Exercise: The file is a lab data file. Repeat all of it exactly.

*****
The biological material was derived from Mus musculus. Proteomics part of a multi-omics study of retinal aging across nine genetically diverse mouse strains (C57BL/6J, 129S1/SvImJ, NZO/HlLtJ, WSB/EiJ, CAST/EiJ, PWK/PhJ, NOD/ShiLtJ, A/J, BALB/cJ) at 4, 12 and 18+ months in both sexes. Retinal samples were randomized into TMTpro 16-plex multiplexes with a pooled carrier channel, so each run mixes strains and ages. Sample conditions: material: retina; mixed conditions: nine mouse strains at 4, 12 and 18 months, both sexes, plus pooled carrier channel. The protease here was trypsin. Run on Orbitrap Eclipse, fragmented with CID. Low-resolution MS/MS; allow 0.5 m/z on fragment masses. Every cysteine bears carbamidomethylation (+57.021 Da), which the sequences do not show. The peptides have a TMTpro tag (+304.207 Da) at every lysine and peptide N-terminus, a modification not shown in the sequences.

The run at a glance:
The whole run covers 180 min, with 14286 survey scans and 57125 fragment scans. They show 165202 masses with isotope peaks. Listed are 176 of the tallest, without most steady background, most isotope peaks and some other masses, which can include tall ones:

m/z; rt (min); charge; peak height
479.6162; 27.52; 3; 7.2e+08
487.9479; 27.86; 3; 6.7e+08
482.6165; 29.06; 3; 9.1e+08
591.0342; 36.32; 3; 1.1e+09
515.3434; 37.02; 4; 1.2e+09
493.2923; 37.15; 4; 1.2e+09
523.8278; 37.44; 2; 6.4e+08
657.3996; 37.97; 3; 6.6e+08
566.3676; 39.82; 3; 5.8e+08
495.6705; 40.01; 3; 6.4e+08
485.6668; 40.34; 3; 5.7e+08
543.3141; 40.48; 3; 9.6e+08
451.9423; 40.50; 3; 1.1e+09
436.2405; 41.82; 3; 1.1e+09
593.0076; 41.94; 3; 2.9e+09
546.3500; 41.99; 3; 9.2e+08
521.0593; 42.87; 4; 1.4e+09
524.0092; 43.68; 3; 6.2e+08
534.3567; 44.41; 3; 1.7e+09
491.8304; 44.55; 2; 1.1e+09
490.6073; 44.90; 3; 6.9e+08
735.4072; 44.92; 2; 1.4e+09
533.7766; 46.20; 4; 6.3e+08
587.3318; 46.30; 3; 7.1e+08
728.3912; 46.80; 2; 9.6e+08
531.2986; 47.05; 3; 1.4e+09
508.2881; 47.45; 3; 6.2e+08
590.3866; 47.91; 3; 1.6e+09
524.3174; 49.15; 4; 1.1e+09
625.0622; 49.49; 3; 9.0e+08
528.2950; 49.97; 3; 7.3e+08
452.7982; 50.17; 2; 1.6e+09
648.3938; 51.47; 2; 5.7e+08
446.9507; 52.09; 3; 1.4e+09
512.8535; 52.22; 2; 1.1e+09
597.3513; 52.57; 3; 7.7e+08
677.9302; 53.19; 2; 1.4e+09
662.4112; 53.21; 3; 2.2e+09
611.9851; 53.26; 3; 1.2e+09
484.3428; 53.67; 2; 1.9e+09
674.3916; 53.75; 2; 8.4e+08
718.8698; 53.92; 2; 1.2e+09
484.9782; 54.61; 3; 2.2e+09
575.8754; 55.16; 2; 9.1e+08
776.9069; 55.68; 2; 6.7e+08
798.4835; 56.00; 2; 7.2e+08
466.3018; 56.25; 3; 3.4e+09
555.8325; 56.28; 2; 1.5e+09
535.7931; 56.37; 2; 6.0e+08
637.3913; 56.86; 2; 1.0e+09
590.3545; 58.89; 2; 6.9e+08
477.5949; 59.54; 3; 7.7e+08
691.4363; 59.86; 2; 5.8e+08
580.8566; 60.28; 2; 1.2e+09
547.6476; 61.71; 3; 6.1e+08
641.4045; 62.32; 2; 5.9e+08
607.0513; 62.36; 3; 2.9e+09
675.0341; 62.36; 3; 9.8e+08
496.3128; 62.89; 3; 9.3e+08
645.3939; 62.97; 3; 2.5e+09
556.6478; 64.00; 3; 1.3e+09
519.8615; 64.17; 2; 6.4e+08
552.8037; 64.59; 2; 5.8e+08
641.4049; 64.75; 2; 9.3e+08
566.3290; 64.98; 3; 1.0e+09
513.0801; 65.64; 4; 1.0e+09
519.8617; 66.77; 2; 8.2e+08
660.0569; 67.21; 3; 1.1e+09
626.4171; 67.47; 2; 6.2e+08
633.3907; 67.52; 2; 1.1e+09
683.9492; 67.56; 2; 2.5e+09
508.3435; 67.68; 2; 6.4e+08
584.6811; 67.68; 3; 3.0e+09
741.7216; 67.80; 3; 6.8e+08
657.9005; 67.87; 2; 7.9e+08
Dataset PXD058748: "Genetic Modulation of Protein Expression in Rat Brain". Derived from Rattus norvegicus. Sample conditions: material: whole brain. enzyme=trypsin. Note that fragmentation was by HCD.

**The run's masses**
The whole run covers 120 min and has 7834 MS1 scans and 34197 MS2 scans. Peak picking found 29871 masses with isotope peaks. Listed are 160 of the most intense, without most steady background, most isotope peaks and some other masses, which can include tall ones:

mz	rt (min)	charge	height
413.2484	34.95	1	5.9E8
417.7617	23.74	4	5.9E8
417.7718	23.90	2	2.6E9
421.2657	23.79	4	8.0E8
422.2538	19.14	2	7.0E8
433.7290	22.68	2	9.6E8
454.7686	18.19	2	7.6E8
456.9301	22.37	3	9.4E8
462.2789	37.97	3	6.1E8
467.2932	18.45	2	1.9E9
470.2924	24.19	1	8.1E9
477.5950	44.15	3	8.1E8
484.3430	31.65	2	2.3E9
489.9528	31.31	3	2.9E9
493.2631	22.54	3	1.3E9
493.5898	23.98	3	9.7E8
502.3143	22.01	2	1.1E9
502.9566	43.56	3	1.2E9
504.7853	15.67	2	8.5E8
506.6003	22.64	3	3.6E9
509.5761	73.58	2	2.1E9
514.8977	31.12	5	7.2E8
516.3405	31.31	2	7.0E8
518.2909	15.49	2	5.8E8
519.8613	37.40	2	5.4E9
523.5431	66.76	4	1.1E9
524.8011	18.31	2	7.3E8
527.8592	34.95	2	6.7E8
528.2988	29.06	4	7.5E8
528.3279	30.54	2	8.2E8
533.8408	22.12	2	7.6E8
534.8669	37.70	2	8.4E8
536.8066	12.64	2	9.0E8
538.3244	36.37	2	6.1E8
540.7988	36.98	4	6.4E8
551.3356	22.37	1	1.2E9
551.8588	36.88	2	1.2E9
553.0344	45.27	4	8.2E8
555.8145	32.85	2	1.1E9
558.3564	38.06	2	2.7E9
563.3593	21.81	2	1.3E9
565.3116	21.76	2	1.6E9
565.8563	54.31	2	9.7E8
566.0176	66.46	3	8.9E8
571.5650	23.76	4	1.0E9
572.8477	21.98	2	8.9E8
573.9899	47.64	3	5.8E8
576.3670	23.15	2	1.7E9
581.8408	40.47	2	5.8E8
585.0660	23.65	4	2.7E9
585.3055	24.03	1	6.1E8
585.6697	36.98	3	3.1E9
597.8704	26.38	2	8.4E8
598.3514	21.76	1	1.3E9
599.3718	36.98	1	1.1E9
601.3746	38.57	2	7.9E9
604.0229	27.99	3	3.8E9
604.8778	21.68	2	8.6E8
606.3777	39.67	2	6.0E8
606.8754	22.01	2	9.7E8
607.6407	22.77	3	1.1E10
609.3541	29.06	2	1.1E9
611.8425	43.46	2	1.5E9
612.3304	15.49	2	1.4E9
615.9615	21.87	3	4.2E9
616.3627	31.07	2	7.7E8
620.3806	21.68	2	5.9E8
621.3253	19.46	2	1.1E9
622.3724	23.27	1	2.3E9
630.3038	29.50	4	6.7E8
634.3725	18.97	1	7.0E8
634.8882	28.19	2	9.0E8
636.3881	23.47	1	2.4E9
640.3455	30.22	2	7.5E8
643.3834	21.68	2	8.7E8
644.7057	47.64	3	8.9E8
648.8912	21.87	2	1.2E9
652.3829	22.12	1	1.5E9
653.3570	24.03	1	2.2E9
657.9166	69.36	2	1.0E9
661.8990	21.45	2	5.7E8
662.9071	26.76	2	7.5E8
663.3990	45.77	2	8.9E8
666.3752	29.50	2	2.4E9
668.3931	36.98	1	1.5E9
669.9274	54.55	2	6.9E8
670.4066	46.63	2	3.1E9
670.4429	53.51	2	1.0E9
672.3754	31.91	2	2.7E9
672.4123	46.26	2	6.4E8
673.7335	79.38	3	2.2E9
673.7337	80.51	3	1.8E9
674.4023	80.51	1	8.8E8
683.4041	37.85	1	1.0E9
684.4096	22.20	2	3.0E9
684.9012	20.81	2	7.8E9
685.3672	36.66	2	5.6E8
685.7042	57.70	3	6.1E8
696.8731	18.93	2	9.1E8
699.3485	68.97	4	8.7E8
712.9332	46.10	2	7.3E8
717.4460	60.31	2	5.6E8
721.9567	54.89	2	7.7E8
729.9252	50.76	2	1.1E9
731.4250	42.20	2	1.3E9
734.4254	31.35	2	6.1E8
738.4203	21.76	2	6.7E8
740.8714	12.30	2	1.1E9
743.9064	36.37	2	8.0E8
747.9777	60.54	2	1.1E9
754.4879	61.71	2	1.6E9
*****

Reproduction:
The biological material was derived from Mus musculus. Proteomics part of a multi-omics study of retinal aging across nine genetically diverse mouse strains (C57BL/6J, 129S1/SvImJ, NZO/HlLtJ, WSB/EiJ, CAST/EiJ, PWK/PhJ, NOD/ShiLtJ, A/J, BALB/cJ) at 4, 12 and 18+ months in both sexes. Retinal samples were randomized into TMTpro 16-plex multiplexes with a pooled carrier channel, so each run mixes strains and ages. Sample conditions: material: retina; mixed conditions: nine mouse strains at 4, 12 and 18 months, both sexes, plus pooled carrier channel. The protease here was trypsin. Run on Orbitrap Eclipse, fragmented with CID. Low-resolution MS/MS; allow 0.5 m/z on fragment masses. Every cysteine bears carbamidomethylation (+57.021 Da), which the sequences do not show. The peptides have a TMTpro tag (+304.207 Da) at every lysine and peptide N-terminus, a modification not shown in the sequences.

The run at a glance:
The whole run covers 180 min, with 14286 survey scans and 57125 fragment scans. They show 165202 masses with isotope peaks. Listed are 176 of the tallest, without most steady background, most isotope peaks and some other masses, which can include tall ones:

m/z; rt (min); charge; peak height
479.6162; 27.52; 3; 7.2e+08
487.9479; 27.86; 3; 6.7e+08
482.6165; 29.06; 3; 9.1e+08
591.0342; 36.32; 3; 1.1e+09
515.3434; 37.02; 4; 1.2e+09
493.2923; 37.15; 4; 1.2e+09
523.8278; 37.44; 2; 6.4e+08
657.3996; 37.97; 3; 6.6e+08
566.3676; 39.82; 3; 5.8e+08
495.6705; 40.01; 3; 6.4e+08
485.6668; 40.34; 3; 5.7e+08
543.3141; 40.48; 3; 9.6e+08
451.9423; 40.50; 3; 1.1e+09
436.2405; 41.82; 3; 1.1e+09
593.0076; 41.94; 3; 2.9e+09
546.3500; 41.99; 3; 9.2e+08
521.0593; 42.87; 4; 1.4e+09
524.0092; 43.68; 3; 6.2e+08
534.3567; 44.41; 3; 1.7e+09
491.8304; 44.55; 2; 1.1e+09
490.6073; 44.90; 3; 6.9e+08
735.4072; 44.92; 2; 1.4e+09
533.7766; 46.20; 4; 6.3e+08
587.3318; 46.30; 3; 7.1e+08
728.3912; 46.80; 2; 9.6e+08
531.2986; 47.05; 3; 1.4e+09
508.2881; 47.45; 3; 6.2e+08
590.3866; 47.91; 3; 1.6e+09
524.3174; 49.15; 4; 1.1e+09
625.0622; 49.49; 3; 9.0e+08
528.2950; 49.97; 3; 7.3e+08
452.7982; 50.17; 2; 1.6e+09
648.3938; 51.47; 2; 5.7e+08
446.9507; 52.09; 3; 1.4e+09
512.8535; 52.22; 2; 1.1e+09
597.3513; 52.57; 3; 7.7e+08
677.9302; 53.19; 2; 1.4e+09
662.4112; 53.21; 3; 2.2e+09
611.9851; 53.26; 3; 1.2e+09
484.3428; 53.67; 2; 1.9e+09
674.3916; 53.75; 2; 8.4e+08
718.8698; 53.92; 2; 1.2e+09
484.9782; 54.61; 3; 2.2e+09
575.8754; 55.16; 2; 9.1e+08
776.9069; 55.68; 2; 6.7e+08
798.4835; 56.00; 2; 7.2e+08
466.3018; 56.25; 3; 3.4e+09
555.8325; 56.28; 2; 1.5e+09
535.7931; 56.37; 2; 6.0e+08
637.3913; 56.86; 2; 1.0e+09
590.3545; 58.89; 2; 6.9e+08
477.5949; 59.54; 3; 7.7e+08
691.4363; 59.86; 2; 5.8e+08
580.8566; 60.28; 2; 1.2e+09
547.6476; 61.71; 3; 6.1e+08
641.4045; 62.32; 2; 5.9e+08
607.0513; 62.36; 3; 2.9e+09
675.0341; 62.36; 3; 9.8e+08
496.3128; 62.89; 3; 9.3e+08
645.3939; 62.97; 3; 2.5e+09
556.6478; 64.00; 3; 1.3e+09
519.8615; 64.17; 2; 6.4e+08
552.8037; 64.59; 2; 5.8e+08
641.4049; 64.75; 2; 9.3e+08
566.3290; 64.98; 3; 1.0e+09
513.0801; 65.64; 4; 1.0e+09
519.8617; 66.77; 2; 8.2e+08
660.0569; 67.21; 3; 1.1e+09
626.4171; 67.47; 2; 6.2e+08
633.3907; 67.52; 2; 1.1e+09
683.9492; 67.56; 2; 2.5e+09
508.3435; 67.68; 2; 6.4e+08
584.6811; 67.68; 3; 3.0e+09
741.7216; 67.80; 3; 6.8e+08
657.9005; 67.87; 2; 7.9e+08
Dataset PXD058748: "Genetic Modulation of Protein Expression in Rat Brain". Derived from Rattus norvegicus. Sample conditions: material: whole brain. enzyme=trypsin. Note that fragmentation was by HCD.

**The run's masses**
The whole run covers 120 min and has 7834 MS1 scans and 34197 MS2 scans. Peak picking found 29871 masses with isotope peaks. Listed are 160 of the most intense, without most steady background, most isotope peaks and some other masses, which can include tall ones:

mz	rt (min)	charge	height
413.2484	34.95	1	5.9E8
417.7617	23.74	4	5.9E8
417.7718	23.90	2	2.6E9
421.2657	23.79	4	8.0E8
422.2538	19.14	2	7.0E8
433.7290	22.68	2	9.6E8
454.7686	18.19	2	7.6E8
456.9301	22.37	3	9.4E8
462.2789	37.97	3	6.1E8
467.2932	18.45	2	1.9E9
470.2924	24.19	1	8.1E9
477.5950	44.15	3	8.1E8
484.3430	31.65	2	2.3E9
489.9528	31.31	3	2.9E9
493.2631	22.54	3	1.3E9
493.5898	23.98	3	9.7E8
502.3143	22.01	2	1.1E9
502.9566	43.56	3	1.2E9
504.7853	15.67	2	8.5E8
506.6003	22.64	3	3.6E9
509.5761	73.58	2	2.1E9
514.8977	31.12	5	7.2E8
516.3405	31.31	2	7.0E8
518.2909	15.49	2	5.8E8
519.8613	37.40	2	5.4E9
523.5431	66.76	4	1.1E9
524.8011	18.31	2	7.3E8
527.8592	34.95	2	6.7E8
528.2988	29.06	4	7.5E8
528.3279	30.54	2	8.2E8
533.8408	22.12	2	7.6E8
534.8669	37.70	2	8.4E8
536.8066	12.64	2	9.0E8
538.3244	36.37	2	6.1E8
540.7988	36.98	4	6.4E8
551.3356	22.37	1	1.2E9
551.8588	36.88	2	1.2E9
553.0344	45.27	4	8.2E8
555.8145	32.85	2	1.1E9
558.3564	38.06	2	2.7E9
563.3593	21.81	2	1.3E9
565.3116	21.76	2	1.6E9
565.8563	54.31	2	9.7E8
566.0176	66.46	3	8.9E8
571.5650	23.76	4	1.0E9
572.8477	21.98	2	8.9E8
573.9899	47.64	3	5.8E8
576.3670	23.15	2	1.7E9
581.8408	40.47	2	5.8E8
585.0660	23.65	4	2.7E9
585.3055	24.03	1	6.1E8
585.6697	36.98	3	3.1E9
597.8704	26.38	2	8.4E8
598.3514	21.76	1	1.3E9
599.3718	36.98	1	1.1E9
601.3746	38.57	2	7.9E9
604.0229	27.99	3	3.8E9
604.8778	21.68	2	8.6E8
606.3777	39.67	2	6.0E8
606.8754	22.01	2	9.7E8
607.6407	22.77	3	1.1E10
609.3541	29.06	2	1.1E9
611.8425	43.46	2	1.5E9
612.3304	15.49	2	1.4E9
615.9615	21.87	3	4.2E9
616.3627	31.07	2	7.7E8
620.3806	21.68	2	5.9E8
621.3253	19.46	2	1.1E9
622.3724	23.27	1	2.3E9
630.3038	29.50	4	6.7E8
634.3725	18.97	1	7.0E8
634.8882	28.19	2	9.0E8
636.3881	23.47	1	2.4E9
640.3455	30.22	2	7.5E8
643.3834	21.68	2	8.7E8
644.7057	47.64	3	8.9E8
648.8912	21.87	2	1.2E9
652.3829	22.12	1	1.5E9
653.3570	24.03	1	2.2E9
657.9166	69.36	2	1.0E9
661.8990	21.45	2	5.7E8
662.9071	26.76	2	7.5E8
663.3990	45.77	2	8.9E8
666.3752	29.50	2	2.4E9
668.3931	36.98	1	1.5E9
669.9274	54.55	2	6.9E8
670.4066	46.63	2	3.1E9
670.4429	53.51	2	1.0E9
672.3754	31.91	2	2.7E9
672.4123	46.26	2	6.4E8
673.7335	79.38	3	2.2E9
673.7337	80.51	3	1.8E9
674.4023	80.51	1	8.8E8
683.4041	37.85	1	1.0E9
684.4096	22.20	2	3.0E9
684.9012	20.81	2	7.8E9
685.3672	36.66	2	5.6E8
685.7042	57.70	3	6.1E8
696.8731	18.93	2	9.1E8
699.3485	68.97	4	8.7E8
712.9332	46.10	2	7.3E8
717.4460	60.31	2	5.6E8
721.9567	54.89	2	7.7E8
729.9252	50.76	2	1.1E9
731.4250	42.20	2	1.3E9
734.4254	31.35	2	6.1E8
738.4203	21.76	2	6.7E8
740.8714	12.30	2	1.1E9
743.9064	36.37	2	8.0E8
747.9777	60.54	2	1.1E9
754.4879	61.71	2	1.6E9